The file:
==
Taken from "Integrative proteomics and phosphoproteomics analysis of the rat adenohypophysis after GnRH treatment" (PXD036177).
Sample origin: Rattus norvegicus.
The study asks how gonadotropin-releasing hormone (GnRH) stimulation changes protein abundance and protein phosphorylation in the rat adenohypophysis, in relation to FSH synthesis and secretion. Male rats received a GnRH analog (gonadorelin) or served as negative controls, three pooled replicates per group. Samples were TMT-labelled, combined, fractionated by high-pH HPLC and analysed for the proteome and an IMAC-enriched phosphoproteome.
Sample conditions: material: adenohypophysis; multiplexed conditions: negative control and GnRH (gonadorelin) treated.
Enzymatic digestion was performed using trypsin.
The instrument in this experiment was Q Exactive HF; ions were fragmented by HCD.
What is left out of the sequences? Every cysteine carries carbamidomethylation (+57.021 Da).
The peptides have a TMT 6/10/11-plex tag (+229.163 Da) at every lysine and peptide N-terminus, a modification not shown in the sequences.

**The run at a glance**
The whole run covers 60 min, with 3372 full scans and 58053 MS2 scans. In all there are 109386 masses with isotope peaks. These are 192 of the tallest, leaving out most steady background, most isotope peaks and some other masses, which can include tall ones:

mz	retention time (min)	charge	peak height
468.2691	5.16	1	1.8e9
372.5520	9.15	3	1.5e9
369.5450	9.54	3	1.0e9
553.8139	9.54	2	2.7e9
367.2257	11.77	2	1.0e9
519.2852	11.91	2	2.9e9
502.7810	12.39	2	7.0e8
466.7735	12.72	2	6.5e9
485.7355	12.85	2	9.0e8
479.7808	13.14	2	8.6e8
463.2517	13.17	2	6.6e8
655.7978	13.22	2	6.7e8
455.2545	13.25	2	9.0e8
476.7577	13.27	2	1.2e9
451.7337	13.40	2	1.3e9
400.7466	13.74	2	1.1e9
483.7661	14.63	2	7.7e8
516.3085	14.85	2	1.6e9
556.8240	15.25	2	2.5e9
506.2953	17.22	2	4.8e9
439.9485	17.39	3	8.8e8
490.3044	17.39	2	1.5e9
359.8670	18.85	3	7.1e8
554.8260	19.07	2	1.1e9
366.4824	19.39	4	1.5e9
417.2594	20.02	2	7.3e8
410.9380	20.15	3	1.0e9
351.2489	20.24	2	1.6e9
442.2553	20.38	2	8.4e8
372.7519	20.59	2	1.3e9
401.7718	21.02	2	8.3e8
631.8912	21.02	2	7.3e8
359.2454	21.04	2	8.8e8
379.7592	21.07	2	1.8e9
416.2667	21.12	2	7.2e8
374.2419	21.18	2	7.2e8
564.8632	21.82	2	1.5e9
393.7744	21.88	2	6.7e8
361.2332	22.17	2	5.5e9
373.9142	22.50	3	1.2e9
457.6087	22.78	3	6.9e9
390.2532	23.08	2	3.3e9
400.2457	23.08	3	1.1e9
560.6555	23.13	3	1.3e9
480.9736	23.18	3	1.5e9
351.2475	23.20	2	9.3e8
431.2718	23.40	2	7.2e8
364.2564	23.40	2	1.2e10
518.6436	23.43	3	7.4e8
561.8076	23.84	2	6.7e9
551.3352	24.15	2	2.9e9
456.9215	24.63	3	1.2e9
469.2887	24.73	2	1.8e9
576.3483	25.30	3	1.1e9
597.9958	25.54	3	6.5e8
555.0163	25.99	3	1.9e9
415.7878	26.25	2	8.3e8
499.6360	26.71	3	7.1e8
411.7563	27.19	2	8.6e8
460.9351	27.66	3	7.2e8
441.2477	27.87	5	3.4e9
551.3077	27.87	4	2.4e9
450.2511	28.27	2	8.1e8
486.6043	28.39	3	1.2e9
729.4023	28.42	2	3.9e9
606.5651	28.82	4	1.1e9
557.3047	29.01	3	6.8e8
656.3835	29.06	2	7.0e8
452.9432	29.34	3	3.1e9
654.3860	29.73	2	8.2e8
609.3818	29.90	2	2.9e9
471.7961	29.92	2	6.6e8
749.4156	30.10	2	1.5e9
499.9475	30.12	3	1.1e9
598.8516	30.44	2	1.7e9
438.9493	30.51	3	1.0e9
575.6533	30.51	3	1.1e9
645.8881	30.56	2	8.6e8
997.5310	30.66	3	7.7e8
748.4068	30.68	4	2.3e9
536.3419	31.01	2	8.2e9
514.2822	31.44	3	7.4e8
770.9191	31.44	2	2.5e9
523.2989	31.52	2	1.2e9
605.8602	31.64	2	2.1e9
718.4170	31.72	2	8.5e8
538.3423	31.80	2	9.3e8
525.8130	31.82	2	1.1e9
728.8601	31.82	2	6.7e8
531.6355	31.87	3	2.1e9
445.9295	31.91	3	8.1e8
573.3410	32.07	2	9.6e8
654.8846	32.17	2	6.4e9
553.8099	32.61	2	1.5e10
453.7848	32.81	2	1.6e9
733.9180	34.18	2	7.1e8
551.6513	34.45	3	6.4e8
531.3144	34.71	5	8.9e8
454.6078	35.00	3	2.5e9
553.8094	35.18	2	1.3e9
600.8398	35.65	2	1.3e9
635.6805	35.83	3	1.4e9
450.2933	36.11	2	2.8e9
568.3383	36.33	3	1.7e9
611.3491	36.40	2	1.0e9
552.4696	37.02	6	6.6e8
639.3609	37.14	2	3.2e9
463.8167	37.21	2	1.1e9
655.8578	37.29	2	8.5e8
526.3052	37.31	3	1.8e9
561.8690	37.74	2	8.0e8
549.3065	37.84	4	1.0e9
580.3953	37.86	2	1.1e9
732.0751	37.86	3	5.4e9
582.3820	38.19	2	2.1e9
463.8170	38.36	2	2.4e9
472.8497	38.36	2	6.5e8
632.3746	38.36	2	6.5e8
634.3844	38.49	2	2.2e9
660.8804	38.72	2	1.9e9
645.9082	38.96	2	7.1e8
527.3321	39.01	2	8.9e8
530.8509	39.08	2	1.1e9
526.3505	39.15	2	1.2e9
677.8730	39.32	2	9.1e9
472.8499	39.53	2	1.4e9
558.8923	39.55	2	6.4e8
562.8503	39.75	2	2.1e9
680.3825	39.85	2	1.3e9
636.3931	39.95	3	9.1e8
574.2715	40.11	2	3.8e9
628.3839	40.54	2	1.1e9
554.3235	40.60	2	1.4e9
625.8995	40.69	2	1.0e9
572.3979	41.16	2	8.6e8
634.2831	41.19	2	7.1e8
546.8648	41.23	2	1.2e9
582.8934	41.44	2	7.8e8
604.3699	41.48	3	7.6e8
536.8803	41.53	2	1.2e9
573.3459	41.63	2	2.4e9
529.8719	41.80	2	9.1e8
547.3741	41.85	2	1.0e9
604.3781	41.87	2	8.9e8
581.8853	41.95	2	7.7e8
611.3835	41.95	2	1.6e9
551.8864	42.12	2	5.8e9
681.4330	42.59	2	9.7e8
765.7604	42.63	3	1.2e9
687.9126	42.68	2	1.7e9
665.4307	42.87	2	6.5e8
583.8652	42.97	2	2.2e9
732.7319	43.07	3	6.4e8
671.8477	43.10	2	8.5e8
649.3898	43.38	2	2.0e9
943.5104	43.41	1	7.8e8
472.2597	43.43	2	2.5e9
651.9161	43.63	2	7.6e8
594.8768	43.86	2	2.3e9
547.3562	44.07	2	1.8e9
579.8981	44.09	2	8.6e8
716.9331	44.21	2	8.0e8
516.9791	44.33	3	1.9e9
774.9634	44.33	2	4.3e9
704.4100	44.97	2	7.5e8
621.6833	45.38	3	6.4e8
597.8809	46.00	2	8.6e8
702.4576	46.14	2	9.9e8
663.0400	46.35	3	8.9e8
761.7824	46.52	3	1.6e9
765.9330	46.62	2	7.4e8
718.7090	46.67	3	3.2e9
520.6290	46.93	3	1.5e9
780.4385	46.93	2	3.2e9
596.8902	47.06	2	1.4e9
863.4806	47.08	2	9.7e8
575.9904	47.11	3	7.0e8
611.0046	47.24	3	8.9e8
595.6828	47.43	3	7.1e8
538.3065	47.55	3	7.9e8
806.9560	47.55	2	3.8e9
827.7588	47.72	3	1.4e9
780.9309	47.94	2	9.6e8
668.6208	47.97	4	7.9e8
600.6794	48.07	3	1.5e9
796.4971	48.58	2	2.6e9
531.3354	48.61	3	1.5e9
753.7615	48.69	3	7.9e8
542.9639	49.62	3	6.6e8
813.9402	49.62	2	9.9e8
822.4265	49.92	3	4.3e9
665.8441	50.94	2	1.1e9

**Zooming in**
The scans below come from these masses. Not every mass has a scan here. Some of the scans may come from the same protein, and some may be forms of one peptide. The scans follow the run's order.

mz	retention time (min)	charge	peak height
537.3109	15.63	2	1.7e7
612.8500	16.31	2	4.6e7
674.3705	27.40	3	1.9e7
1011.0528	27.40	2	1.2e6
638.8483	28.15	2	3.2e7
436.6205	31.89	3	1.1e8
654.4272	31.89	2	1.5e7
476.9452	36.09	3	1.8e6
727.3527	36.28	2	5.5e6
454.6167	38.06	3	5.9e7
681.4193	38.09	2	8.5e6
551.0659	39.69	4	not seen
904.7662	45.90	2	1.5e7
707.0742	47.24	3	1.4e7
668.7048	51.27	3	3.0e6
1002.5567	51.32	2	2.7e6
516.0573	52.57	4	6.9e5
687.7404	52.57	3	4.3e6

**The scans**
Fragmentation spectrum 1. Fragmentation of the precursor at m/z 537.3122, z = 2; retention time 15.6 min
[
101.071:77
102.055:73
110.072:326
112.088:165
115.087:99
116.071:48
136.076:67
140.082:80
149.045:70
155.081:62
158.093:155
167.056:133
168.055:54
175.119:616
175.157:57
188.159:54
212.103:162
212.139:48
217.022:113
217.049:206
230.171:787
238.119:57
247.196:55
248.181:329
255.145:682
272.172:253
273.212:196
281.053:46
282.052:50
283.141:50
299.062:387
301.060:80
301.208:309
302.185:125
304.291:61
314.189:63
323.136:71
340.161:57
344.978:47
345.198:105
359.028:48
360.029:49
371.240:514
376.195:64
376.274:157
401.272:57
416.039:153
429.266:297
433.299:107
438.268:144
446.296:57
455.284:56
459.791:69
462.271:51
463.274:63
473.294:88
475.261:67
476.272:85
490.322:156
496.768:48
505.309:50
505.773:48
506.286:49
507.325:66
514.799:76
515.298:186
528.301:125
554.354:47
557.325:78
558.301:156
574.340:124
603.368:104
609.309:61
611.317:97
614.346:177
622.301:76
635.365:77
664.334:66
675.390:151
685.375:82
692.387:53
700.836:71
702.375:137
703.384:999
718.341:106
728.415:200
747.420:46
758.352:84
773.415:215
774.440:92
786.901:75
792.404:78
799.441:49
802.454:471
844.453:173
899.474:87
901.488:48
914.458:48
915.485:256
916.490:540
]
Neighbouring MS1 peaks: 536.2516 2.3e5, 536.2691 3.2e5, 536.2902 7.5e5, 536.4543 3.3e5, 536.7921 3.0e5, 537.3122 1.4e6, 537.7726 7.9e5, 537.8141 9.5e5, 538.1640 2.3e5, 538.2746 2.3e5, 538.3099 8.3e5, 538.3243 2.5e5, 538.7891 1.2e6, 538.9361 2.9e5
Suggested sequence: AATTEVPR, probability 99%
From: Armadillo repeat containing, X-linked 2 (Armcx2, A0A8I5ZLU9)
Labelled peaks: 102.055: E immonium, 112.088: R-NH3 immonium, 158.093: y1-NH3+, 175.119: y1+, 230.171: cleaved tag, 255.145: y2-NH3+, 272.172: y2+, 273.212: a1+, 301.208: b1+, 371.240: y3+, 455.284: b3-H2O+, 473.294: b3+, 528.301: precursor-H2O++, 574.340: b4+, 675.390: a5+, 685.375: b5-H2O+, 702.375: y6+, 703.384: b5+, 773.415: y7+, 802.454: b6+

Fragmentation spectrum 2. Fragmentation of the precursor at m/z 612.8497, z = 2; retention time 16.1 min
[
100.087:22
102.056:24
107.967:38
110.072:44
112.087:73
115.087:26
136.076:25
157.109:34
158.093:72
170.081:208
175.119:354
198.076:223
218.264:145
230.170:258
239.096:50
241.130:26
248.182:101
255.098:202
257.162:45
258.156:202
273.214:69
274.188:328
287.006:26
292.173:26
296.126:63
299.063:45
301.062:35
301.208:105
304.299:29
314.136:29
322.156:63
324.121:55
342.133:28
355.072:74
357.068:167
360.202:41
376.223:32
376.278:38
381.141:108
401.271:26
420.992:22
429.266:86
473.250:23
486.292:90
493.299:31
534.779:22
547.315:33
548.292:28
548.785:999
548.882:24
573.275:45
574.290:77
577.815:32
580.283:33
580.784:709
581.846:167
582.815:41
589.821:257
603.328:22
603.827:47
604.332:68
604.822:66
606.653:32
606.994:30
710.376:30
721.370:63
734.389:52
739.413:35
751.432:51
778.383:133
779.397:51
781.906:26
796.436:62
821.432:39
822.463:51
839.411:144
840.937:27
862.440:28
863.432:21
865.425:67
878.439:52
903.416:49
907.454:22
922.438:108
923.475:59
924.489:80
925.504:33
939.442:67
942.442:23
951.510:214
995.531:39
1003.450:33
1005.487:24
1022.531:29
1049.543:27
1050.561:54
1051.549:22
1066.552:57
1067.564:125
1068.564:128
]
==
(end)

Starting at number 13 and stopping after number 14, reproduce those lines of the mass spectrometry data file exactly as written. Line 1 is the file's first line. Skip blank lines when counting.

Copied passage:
372.5520	9.15	3	1.5e9
369.5450	9.54	3	1.0e9